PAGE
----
- Intake of a diet rich in whole grains was associated with reduced energy intake and body weight and circulating markers of inflammation in adults at risk of developing metabolic syndrome.
- The amount of whole grain intake was directly related to reduction in fasting serum concentrations of interleukin 6.
- The whole grain-rich diet, compared to the refined grain diet did not significantly modify fecal microbiome composition.
Whole grain consumption is associated with decreased risk of several lifestyle-related diseases including type 2 diabetes and cardiovascular diseases. To investigate whether a whole grain diet alters the gut microbiome and insulin sensitivity, as well as biomarkers of metabolic health and gut functionality, a study was conducted among Danish adults.
The study included 50 adults at risk of developing cardiovascular disease or type 2 diabetes. The 50 study participants were divided randomly into two groups. One group consumed a diet for eight weeks, in which all grain products were whole grain varieties.
‘Whole grain diet reduced body weight and systemic low-grade inflammation but did not alter insulin sensitivity and gut microbiome.’
Following a six week period where participants adhered to their habitual diet, they consumed a diet where all grain products were refined varieties for another eight weeks. The other group completed the study in the reverse order. Blood tests were done to assess gut microbiome composition, insulin sensitivity, glucose and lipid metabolism, gut functionality, inflammatory markers.
Why whole grains are healthy
Inflammation is the natural response of the body to an infection, but some people have slightly elevated levels of inflammation (so-called low-grade inflammation) even though there is no infection. In overweight people, an increased level of 'unnecessary' inflammation may lead to increased risk of developing type 2 diabetes.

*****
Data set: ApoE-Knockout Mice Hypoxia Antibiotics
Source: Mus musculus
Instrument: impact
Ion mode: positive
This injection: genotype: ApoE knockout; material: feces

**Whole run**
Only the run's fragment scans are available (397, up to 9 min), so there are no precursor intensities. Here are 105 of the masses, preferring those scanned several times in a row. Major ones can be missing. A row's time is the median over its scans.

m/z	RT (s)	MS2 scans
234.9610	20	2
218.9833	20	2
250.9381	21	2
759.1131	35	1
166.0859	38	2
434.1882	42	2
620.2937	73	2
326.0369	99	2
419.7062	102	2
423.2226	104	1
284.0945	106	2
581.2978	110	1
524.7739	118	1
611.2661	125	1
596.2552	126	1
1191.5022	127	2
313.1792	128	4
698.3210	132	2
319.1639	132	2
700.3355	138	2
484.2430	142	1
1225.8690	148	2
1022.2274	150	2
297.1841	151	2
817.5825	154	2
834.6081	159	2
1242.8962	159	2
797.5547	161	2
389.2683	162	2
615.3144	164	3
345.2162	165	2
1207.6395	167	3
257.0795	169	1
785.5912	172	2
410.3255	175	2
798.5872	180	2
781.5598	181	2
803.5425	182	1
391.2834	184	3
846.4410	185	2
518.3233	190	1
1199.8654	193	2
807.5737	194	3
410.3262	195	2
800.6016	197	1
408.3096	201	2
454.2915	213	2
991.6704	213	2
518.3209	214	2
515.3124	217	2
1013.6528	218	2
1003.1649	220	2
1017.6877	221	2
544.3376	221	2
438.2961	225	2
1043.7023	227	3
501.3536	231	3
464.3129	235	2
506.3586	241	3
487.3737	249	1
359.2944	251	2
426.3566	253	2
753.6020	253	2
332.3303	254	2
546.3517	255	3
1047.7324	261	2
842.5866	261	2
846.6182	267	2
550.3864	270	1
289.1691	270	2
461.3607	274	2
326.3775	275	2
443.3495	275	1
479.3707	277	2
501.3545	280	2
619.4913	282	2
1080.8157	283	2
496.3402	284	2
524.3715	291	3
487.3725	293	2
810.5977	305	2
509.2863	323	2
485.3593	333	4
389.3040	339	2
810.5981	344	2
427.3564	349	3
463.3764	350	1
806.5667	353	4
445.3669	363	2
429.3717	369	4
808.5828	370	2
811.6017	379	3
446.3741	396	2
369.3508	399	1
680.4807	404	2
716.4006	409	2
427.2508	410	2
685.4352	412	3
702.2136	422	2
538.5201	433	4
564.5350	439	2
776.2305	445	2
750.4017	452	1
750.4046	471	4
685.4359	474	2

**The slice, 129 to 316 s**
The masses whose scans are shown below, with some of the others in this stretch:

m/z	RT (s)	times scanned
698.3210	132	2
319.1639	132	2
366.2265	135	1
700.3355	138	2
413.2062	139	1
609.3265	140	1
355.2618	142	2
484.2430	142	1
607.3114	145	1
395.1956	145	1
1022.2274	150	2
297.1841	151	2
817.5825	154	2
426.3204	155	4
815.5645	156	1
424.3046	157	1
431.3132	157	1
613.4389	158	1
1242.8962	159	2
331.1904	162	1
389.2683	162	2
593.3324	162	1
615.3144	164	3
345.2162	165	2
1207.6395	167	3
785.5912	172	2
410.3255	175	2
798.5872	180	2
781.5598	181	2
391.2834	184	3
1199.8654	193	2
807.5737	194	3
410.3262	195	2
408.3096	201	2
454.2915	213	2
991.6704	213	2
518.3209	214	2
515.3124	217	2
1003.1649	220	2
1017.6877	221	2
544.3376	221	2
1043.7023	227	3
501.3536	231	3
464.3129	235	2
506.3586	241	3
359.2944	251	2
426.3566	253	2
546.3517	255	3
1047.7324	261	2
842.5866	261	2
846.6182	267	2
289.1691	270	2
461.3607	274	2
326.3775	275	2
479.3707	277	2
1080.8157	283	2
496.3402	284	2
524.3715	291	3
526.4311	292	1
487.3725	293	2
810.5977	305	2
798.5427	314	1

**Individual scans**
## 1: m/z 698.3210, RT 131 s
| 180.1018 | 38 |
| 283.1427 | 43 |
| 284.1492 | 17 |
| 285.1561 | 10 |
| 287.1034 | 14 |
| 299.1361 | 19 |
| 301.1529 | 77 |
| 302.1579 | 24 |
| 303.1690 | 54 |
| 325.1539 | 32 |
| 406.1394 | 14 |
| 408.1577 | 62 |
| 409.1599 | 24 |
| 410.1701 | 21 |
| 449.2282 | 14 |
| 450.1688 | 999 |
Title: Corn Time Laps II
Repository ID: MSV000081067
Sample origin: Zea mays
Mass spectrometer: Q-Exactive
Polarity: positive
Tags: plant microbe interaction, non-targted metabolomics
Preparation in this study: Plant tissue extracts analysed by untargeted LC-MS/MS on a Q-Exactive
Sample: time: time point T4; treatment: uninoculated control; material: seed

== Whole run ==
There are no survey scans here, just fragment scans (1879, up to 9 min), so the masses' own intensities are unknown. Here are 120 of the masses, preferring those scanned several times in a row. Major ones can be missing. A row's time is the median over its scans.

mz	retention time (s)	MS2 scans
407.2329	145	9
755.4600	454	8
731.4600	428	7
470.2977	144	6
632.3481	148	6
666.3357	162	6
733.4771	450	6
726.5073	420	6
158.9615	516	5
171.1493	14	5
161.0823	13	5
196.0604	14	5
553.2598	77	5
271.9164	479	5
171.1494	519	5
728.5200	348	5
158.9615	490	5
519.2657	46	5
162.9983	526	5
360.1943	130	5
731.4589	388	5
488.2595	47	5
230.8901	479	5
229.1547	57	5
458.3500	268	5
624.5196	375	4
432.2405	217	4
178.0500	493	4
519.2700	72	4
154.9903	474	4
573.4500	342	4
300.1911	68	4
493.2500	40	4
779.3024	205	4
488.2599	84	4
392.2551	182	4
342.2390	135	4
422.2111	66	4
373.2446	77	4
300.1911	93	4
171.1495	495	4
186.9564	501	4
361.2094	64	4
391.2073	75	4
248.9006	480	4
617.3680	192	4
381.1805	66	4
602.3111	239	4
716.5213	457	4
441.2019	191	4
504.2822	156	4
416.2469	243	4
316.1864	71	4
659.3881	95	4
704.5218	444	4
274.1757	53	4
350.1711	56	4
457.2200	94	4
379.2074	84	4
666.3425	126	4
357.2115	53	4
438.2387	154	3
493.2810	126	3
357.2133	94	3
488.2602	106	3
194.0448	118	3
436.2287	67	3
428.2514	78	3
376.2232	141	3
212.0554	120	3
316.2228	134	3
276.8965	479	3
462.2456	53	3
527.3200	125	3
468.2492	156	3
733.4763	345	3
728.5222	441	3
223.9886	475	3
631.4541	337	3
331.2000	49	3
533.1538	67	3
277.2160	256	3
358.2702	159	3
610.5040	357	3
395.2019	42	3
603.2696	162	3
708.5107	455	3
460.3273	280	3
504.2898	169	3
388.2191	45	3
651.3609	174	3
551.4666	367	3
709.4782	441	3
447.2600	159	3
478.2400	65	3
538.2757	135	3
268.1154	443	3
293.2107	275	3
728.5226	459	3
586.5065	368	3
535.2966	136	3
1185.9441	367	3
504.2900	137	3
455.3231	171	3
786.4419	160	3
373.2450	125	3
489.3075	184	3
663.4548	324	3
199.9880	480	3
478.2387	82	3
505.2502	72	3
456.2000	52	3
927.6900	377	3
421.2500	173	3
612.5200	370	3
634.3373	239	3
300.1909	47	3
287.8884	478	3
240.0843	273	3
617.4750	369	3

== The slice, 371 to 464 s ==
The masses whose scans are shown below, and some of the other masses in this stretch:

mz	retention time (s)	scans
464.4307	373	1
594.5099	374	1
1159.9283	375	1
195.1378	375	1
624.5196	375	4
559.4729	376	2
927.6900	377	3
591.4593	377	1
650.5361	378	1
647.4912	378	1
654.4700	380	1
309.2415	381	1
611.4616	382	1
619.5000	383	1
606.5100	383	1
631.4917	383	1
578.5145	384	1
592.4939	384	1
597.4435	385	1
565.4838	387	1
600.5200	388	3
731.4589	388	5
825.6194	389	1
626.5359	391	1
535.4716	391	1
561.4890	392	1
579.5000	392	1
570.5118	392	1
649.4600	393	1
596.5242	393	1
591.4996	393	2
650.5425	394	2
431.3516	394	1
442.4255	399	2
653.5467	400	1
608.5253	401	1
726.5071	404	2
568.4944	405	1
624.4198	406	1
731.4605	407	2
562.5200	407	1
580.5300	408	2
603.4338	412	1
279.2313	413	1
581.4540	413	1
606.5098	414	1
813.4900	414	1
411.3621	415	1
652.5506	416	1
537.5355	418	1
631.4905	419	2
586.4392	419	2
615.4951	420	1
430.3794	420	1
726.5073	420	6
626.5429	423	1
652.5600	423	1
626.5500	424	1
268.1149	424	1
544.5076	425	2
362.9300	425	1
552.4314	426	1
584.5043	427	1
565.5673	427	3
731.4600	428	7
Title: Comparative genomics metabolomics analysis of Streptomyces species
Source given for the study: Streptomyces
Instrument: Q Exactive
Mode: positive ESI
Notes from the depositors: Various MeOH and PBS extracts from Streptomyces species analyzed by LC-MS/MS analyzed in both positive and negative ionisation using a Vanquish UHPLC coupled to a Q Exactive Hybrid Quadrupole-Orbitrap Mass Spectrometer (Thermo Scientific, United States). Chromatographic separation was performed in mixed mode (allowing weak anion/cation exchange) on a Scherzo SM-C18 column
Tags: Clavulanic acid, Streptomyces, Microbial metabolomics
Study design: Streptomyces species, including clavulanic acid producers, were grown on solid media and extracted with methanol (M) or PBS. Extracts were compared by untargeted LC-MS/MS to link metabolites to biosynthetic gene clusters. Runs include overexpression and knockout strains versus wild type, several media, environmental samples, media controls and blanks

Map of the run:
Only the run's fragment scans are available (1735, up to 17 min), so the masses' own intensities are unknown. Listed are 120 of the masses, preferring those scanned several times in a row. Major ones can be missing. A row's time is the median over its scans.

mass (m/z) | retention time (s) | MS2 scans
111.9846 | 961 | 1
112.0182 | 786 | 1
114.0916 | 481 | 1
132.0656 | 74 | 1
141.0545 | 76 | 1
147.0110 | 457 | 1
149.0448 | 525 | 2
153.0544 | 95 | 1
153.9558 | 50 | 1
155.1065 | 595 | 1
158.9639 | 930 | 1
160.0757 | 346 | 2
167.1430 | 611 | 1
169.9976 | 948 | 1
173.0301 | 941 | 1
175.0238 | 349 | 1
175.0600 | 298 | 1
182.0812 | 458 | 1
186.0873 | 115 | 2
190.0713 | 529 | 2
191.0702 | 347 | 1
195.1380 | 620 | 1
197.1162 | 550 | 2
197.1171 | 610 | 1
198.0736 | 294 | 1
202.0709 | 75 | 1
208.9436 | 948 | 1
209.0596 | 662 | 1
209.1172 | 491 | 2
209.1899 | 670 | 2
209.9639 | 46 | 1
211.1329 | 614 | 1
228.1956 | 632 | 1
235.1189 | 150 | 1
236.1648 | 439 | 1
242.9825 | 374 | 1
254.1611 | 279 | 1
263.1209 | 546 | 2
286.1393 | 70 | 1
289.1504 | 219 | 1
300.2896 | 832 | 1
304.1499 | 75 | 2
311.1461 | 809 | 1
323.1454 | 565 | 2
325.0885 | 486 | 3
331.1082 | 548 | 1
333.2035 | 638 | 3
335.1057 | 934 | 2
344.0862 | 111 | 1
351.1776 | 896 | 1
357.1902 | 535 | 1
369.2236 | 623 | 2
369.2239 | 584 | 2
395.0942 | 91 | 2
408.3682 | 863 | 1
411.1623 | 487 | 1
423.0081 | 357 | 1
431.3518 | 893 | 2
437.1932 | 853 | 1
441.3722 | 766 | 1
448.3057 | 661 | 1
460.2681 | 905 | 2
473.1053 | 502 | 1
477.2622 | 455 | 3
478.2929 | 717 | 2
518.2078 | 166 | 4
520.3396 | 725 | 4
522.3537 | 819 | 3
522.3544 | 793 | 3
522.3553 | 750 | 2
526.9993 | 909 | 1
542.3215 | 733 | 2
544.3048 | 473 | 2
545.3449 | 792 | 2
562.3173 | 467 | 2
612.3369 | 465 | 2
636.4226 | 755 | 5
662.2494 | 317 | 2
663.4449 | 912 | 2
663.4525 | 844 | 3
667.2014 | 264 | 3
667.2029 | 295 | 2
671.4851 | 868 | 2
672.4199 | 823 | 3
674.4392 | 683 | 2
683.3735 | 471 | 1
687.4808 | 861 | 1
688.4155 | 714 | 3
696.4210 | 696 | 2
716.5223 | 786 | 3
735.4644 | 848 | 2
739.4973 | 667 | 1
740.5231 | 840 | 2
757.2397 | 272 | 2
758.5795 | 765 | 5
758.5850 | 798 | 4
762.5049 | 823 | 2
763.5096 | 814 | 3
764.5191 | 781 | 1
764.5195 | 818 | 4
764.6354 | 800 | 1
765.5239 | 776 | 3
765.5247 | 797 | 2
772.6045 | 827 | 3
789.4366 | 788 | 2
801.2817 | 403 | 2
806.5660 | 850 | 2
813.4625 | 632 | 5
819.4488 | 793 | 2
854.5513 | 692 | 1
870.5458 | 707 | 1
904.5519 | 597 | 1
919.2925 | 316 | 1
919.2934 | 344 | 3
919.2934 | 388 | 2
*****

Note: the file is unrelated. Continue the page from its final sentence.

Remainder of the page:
The study findings show that this unnecessary inflammation was reduced significantly with whole grains.
- Blood tests showed that the participants had less inflammation in their bodies when eating whole grains.
- In particular, it appeared that rye had a beneficial effect on the blood's content of inflammatory markers.
- Satiety after a meal increased after a whole grain diet leading to reduced food intake.
- Whole grains decreased body weight, serum inflammatory markers, interleukin and C-reactive protein levels.
"Our analysis confirmed that there is a sound scientific basis for the dietary recommendation to eat whole grains. This may particularly apply to people, who are at increased risk of developing cardiovascular disease or type 2 diabetes," Professor Tine Rask Licht from the National Food Institute says.
"A good idea for future studies would be to examine the effect of various grain types," Tine Licht adds.
Impact of Whole Grains on Gut Bacteria
The research team used DNA sequencing to analyze stool samples from the participants in order to examine whether the different diet types affected the participants' gut bacteria composition. Overall, the analysis did not show major effects of the dietary grain products on the composition of the gut bacteria
"However, even though the analysis did not reveal significant changes in the average gut microbiota after whole grain consumption, it may well be that the individual components of our gut microbes have an impact on the individual reaction of our body to dietary whole grains, given that our bacteria help us digest the fibres in the whole grains. This is something that further studies of our data may answer," Tine Rask Licht explains.
- Henrik Munch Roager et al., Whole grain-rich diet reduces body weight and systemic low-grade inflammation without inducing major changes of the gut microbiome: a randomised cross-over trial, Gut (2017). http://dx.doi.org/10.1136/gutjnl-2017-314786.